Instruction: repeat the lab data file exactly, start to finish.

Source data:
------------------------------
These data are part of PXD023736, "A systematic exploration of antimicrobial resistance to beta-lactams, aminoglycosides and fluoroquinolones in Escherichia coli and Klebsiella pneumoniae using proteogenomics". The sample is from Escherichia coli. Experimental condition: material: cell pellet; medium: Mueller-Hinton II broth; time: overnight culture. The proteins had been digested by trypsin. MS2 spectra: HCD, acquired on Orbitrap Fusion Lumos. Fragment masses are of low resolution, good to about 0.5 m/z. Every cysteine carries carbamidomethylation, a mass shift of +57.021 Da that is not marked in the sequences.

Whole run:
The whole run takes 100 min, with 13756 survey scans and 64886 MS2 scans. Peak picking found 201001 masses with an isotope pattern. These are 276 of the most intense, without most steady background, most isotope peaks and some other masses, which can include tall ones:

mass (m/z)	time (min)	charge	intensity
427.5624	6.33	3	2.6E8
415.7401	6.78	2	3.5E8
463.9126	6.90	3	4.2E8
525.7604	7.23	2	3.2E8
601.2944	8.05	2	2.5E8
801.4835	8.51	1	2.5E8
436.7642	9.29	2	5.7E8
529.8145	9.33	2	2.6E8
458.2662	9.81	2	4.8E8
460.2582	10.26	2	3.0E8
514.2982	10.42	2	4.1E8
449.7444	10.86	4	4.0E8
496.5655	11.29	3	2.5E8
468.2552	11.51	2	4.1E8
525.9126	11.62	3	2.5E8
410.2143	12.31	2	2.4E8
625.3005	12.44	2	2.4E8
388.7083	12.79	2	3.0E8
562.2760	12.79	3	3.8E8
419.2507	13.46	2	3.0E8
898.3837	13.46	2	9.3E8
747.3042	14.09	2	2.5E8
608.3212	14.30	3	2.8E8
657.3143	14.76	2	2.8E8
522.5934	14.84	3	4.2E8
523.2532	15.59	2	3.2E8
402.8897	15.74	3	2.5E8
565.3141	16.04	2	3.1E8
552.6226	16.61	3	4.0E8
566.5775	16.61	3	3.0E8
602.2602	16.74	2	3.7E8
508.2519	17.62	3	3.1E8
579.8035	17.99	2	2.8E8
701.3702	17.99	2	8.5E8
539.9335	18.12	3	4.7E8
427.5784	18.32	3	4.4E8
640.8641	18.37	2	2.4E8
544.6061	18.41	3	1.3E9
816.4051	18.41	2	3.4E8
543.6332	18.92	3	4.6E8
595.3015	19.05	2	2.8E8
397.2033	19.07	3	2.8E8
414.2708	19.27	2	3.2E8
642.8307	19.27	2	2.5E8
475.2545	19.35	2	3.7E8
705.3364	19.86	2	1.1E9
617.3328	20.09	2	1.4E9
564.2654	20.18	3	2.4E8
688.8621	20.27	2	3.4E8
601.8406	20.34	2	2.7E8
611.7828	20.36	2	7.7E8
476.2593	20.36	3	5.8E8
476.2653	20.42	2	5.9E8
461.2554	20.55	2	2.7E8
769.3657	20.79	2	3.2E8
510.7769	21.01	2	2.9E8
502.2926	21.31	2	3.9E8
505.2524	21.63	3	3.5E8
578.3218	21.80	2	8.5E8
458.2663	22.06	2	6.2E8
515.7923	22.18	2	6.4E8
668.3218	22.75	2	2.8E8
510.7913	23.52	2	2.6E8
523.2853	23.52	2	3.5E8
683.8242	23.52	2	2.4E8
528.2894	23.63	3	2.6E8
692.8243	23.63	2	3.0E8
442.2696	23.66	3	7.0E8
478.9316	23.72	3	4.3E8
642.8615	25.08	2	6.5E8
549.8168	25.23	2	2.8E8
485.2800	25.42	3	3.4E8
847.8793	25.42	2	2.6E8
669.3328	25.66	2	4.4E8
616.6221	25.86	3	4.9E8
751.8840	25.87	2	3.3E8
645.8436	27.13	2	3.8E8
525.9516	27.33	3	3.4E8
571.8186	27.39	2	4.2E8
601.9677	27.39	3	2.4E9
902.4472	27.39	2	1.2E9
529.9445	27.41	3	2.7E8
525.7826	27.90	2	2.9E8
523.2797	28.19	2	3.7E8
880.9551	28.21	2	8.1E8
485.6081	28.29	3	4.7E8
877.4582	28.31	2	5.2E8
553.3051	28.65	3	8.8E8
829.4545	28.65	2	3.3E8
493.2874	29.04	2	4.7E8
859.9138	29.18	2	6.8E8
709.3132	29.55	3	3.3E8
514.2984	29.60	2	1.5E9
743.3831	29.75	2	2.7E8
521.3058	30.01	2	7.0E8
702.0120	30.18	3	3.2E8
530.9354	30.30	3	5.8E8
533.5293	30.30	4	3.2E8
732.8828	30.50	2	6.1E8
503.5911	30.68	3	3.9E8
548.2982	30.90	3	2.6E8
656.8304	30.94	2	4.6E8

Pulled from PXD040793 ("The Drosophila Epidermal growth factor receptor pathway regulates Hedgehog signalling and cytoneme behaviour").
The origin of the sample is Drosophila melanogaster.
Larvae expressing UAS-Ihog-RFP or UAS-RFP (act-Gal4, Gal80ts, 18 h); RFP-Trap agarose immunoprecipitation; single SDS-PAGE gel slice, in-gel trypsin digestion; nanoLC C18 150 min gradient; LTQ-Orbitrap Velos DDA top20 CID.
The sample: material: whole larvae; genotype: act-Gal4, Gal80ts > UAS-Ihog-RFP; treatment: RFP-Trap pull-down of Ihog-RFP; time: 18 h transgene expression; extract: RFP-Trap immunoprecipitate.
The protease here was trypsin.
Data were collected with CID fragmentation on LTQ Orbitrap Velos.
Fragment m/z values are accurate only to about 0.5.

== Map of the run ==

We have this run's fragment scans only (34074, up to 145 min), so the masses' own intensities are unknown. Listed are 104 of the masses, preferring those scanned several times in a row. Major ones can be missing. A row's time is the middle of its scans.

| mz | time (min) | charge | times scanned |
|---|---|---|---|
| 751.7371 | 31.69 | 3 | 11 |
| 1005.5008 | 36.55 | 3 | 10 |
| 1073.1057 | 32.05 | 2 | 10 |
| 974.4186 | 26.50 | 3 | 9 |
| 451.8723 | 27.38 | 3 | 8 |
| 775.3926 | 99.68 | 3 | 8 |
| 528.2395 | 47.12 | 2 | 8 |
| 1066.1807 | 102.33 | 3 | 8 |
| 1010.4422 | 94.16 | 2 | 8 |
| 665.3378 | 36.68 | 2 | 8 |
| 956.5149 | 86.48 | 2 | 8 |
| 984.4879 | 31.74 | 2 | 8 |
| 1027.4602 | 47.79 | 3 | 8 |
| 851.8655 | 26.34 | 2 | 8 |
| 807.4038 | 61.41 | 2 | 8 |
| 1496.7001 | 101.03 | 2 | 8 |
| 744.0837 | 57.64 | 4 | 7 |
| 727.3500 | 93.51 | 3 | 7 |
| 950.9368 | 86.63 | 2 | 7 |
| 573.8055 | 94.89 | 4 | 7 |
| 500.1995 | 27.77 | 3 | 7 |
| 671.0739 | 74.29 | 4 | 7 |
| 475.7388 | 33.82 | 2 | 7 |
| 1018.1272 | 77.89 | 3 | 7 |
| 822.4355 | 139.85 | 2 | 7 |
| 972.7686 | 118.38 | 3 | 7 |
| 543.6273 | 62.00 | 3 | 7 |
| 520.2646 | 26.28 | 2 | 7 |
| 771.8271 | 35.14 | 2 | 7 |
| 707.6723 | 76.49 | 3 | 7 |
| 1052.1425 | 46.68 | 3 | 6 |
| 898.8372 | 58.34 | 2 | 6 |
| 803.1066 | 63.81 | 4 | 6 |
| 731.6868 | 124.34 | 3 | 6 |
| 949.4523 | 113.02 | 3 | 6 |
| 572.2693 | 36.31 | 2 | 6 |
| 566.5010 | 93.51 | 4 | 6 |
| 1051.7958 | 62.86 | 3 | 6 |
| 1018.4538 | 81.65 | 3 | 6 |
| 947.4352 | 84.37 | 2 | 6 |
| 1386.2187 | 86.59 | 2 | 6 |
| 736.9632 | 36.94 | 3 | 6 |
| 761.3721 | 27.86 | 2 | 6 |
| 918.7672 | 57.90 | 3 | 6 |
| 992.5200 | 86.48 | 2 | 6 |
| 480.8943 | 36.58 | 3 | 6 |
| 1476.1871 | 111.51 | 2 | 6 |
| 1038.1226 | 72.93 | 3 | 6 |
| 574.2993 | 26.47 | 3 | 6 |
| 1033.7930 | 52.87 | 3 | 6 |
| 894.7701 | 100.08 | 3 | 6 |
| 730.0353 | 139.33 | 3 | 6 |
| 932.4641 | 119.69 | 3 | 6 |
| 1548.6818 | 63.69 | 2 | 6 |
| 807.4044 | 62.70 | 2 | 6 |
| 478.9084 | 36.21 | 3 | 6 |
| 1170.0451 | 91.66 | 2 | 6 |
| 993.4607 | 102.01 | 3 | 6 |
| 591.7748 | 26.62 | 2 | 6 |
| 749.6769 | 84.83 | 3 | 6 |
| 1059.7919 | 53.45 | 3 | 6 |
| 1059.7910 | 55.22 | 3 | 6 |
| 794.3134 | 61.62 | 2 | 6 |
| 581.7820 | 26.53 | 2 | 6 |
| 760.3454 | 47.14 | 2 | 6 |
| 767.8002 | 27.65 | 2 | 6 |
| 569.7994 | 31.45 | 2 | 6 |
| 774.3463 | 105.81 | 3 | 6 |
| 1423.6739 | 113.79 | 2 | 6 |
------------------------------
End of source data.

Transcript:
These data are part of PXD023736, "A systematic exploration of antimicrobial resistance to beta-lactams, aminoglycosides and fluoroquinolones in Escherichia coli and Klebsiella pneumoniae using proteogenomics". The sample is from Escherichia coli. Experimental condition: material: cell pellet; medium: Mueller-Hinton II broth; time: overnight culture. The proteins had been digested by trypsin. MS2 spectra: HCD, acquired on Orbitrap Fusion Lumos. Fragment masses are of low resolution, good to about 0.5 m/z. Every cysteine carries carbamidomethylation, a mass shift of +57.021 Da that is not marked in the sequences.

Whole run:
The whole run takes 100 min, with 13756 survey scans and 64886 MS2 scans. Peak picking found 201001 masses with an isotope pattern. These are 276 of the most intense, without most steady background, most isotope peaks and some other masses, which can include tall ones:

mass (m/z)	time (min)	charge	intensity
427.5624	6.33	3	2.6E8
415.7401	6.78	2	3.5E8
463.9126	6.90	3	4.2E8
525.7604	7.23	2	3.2E8
601.2944	8.05	2	2.5E8
801.4835	8.51	1	2.5E8
436.7642	9.29	2	5.7E8
529.8145	9.33	2	2.6E8
458.2662	9.81	2	4.8E8
460.2582	10.26	2	3.0E8
514.2982	10.42	2	4.1E8
449.7444	10.86	4	4.0E8
496.5655	11.29	3	2.5E8
468.2552	11.51	2	4.1E8
525.9126	11.62	3	2.5E8
410.2143	12.31	2	2.4E8
625.3005	12.44	2	2.4E8
388.7083	12.79	2	3.0E8
562.2760	12.79	3	3.8E8
419.2507	13.46	2	3.0E8
898.3837	13.46	2	9.3E8
747.3042	14.09	2	2.5E8
608.3212	14.30	3	2.8E8
657.3143	14.76	2	2.8E8
522.5934	14.84	3	4.2E8
523.2532	15.59	2	3.2E8
402.8897	15.74	3	2.5E8
565.3141	16.04	2	3.1E8
552.6226	16.61	3	4.0E8
566.5775	16.61	3	3.0E8
602.2602	16.74	2	3.7E8
508.2519	17.62	3	3.1E8
579.8035	17.99	2	2.8E8
701.3702	17.99	2	8.5E8
539.9335	18.12	3	4.7E8
427.5784	18.32	3	4.4E8
640.8641	18.37	2	2.4E8
544.6061	18.41	3	1.3E9
816.4051	18.41	2	3.4E8
543.6332	18.92	3	4.6E8
595.3015	19.05	2	2.8E8
397.2033	19.07	3	2.8E8
414.2708	19.27	2	3.2E8
642.8307	19.27	2	2.5E8
475.2545	19.35	2	3.7E8
705.3364	19.86	2	1.1E9
617.3328	20.09	2	1.4E9
564.2654	20.18	3	2.4E8
688.8621	20.27	2	3.4E8
601.8406	20.34	2	2.7E8
611.7828	20.36	2	7.7E8
476.2593	20.36	3	5.8E8
476.2653	20.42	2	5.9E8
461.2554	20.55	2	2.7E8
769.3657	20.79	2	3.2E8
510.7769	21.01	2	2.9E8
502.2926	21.31	2	3.9E8
505.2524	21.63	3	3.5E8
578.3218	21.80	2	8.5E8
458.2663	22.06	2	6.2E8
515.7923	22.18	2	6.4E8
668.3218	22.75	2	2.8E8
510.7913	23.52	2	2.6E8
523.2853	23.52	2	3.5E8
683.8242	23.52	2	2.4E8
528.2894	23.63	3	2.6E8
692.8243	23.63	2	3.0E8
442.2696	23.66	3	7.0E8
478.9316	23.72	3	4.3E8
642.8615	25.08	2	6.5E8
549.8168	25.23	2	2.8E8
485.2800	25.42	3	3.4E8
847.8793	25.42	2	2.6E8
669.3328	25.66	2	4.4E8
616.6221	25.86	3	4.9E8
751.8840	25.87	2	3.3E8
645.8436	27.13	2	3.8E8
525.9516	27.33	3	3.4E8
571.8186	27.39	2	4.2E8
601.9677	27.39	3	2.4E9
902.4472	27.39	2	1.2E9
529.9445	27.41	3	2.7E8
525.7826	27.90	2	2.9E8
523.2797	28.19	2	3.7E8
880.9551	28.21	2	8.1E8
485.6081	28.29	3	4.7E8
877.4582	28.31	2	5.2E8
553.3051	28.65	3	8.8E8
829.4545	28.65	2	3.3E8
493.2874	29.04	2	4.7E8
859.9138	29.18	2	6.8E8
709.3132	29.55	3	3.3E8
514.2984	29.60	2	1.5E9
743.3831	29.75	2	2.7E8
521.3058	30.01	2	7.0E8
702.0120	30.18	3	3.2E8
530.9354	30.30	3	5.8E8
533.5293	30.30	4	3.2E8
732.8828	30.50	2	6.1E8
503.5911	30.68	3	3.9E8
548.2982	30.90	3	2.6E8
656.8304	30.94	2	4.6E8

Pulled from PXD040793 ("The Drosophila Epidermal growth factor receptor pathway regulates Hedgehog signalling and cytoneme behaviour").
The origin of the sample is Drosophila melanogaster.
Larvae expressing UAS-Ihog-RFP or UAS-RFP (act-Gal4, Gal80ts, 18 h); RFP-Trap agarose immunoprecipitation; single SDS-PAGE gel slice, in-gel trypsin digestion; nanoLC C18 150 min gradient; LTQ-Orbitrap Velos DDA top20 CID.
The sample: material: whole larvae; genotype: act-Gal4, Gal80ts > UAS-Ihog-RFP; treatment: RFP-Trap pull-down of Ihog-RFP; time: 18 h transgene expression; extract: RFP-Trap immunoprecipitate.
The protease here was trypsin.
Data were collected with CID fragmentation on LTQ Orbitrap Velos.
Fragment m/z values are accurate only to about 0.5.

== Map of the run ==

We have this run's fragment scans only (34074, up to 145 min), so the masses' own intensities are unknown. Listed are 104 of the masses, preferring those scanned several times in a row. Major ones can be missing. A row's time is the middle of its scans.

| mz | time (min) | charge | times scanned |
|---|---|---|---|
| 751.7371 | 31.69 | 3 | 11 |
| 1005.5008 | 36.55 | 3 | 10 |
| 1073.1057 | 32.05 | 2 | 10 |
| 974.4186 | 26.50 | 3 | 9 |
| 451.8723 | 27.38 | 3 | 8 |
| 775.3926 | 99.68 | 3 | 8 |
| 528.2395 | 47.12 | 2 | 8 |
| 1066.1807 | 102.33 | 3 | 8 |
| 1010.4422 | 94.16 | 2 | 8 |
| 665.3378 | 36.68 | 2 | 8 |
| 956.5149 | 86.48 | 2 | 8 |
| 984.4879 | 31.74 | 2 | 8 |
| 1027.4602 | 47.79 | 3 | 8 |
| 851.8655 | 26.34 | 2 | 8 |
| 807.4038 | 61.41 | 2 | 8 |
| 1496.7001 | 101.03 | 2 | 8 |
| 744.0837 | 57.64 | 4 | 7 |
| 727.3500 | 93.51 | 3 | 7 |
| 950.9368 | 86.63 | 2 | 7 |
| 573.8055 | 94.89 | 4 | 7 |
| 500.1995 | 27.77 | 3 | 7 |
| 671.0739 | 74.29 | 4 | 7 |
| 475.7388 | 33.82 | 2 | 7 |
| 1018.1272 | 77.89 | 3 | 7 |
| 822.4355 | 139.85 | 2 | 7 |
| 972.7686 | 118.38 | 3 | 7 |
| 543.6273 | 62.00 | 3 | 7 |
| 520.2646 | 26.28 | 2 | 7 |
| 771.8271 | 35.14 | 2 | 7 |
| 707.6723 | 76.49 | 3 | 7 |
| 1052.1425 | 46.68 | 3 | 6 |
| 898.8372 | 58.34 | 2 | 6 |
| 803.1066 | 63.81 | 4 | 6 |
| 731.6868 | 124.34 | 3 | 6 |
| 949.4523 | 113.02 | 3 | 6 |
| 572.2693 | 36.31 | 2 | 6 |
| 566.5010 | 93.51 | 4 | 6 |
| 1051.7958 | 62.86 | 3 | 6 |
| 1018.4538 | 81.65 | 3 | 6 |
| 947.4352 | 84.37 | 2 | 6 |
| 1386.2187 | 86.59 | 2 | 6 |
| 736.9632 | 36.94 | 3 | 6 |
| 761.3721 | 27.86 | 2 | 6 |
| 918.7672 | 57.90 | 3 | 6 |
| 992.5200 | 86.48 | 2 | 6 |
| 480.8943 | 36.58 | 3 | 6 |
| 1476.1871 | 111.51 | 2 | 6 |
| 1038.1226 | 72.93 | 3 | 6 |
| 574.2993 | 26.47 | 3 | 6 |
| 1033.7930 | 52.87 | 3 | 6 |
| 894.7701 | 100.08 | 3 | 6 |
| 730.0353 | 139.33 | 3 | 6 |
| 932.4641 | 119.69 | 3 | 6 |
| 1548.6818 | 63.69 | 2 | 6 |
| 807.4044 | 62.70 | 2 | 6 |
| 478.9084 | 36.21 | 3 | 6 |
| 1170.0451 | 91.66 | 2 | 6 |
| 993.4607 | 102.01 | 3 | 6 |
| 591.7748 | 26.62 | 2 | 6 |
| 749.6769 | 84.83 | 3 | 6 |
| 1059.7919 | 53.45 | 3 | 6 |
| 1059.7910 | 55.22 | 3 | 6 |
| 794.3134 | 61.62 | 2 | 6 |
| 581.7820 | 26.53 | 2 | 6 |
| 760.3454 | 47.14 | 2 | 6 |
| 767.8002 | 27.65 | 2 | 6 |
| 569.7994 | 31.45 | 2 | 6 |
| 774.3463 | 105.81 | 3 | 6 |
| 1423.6739 | 113.79 | 2 | 6 |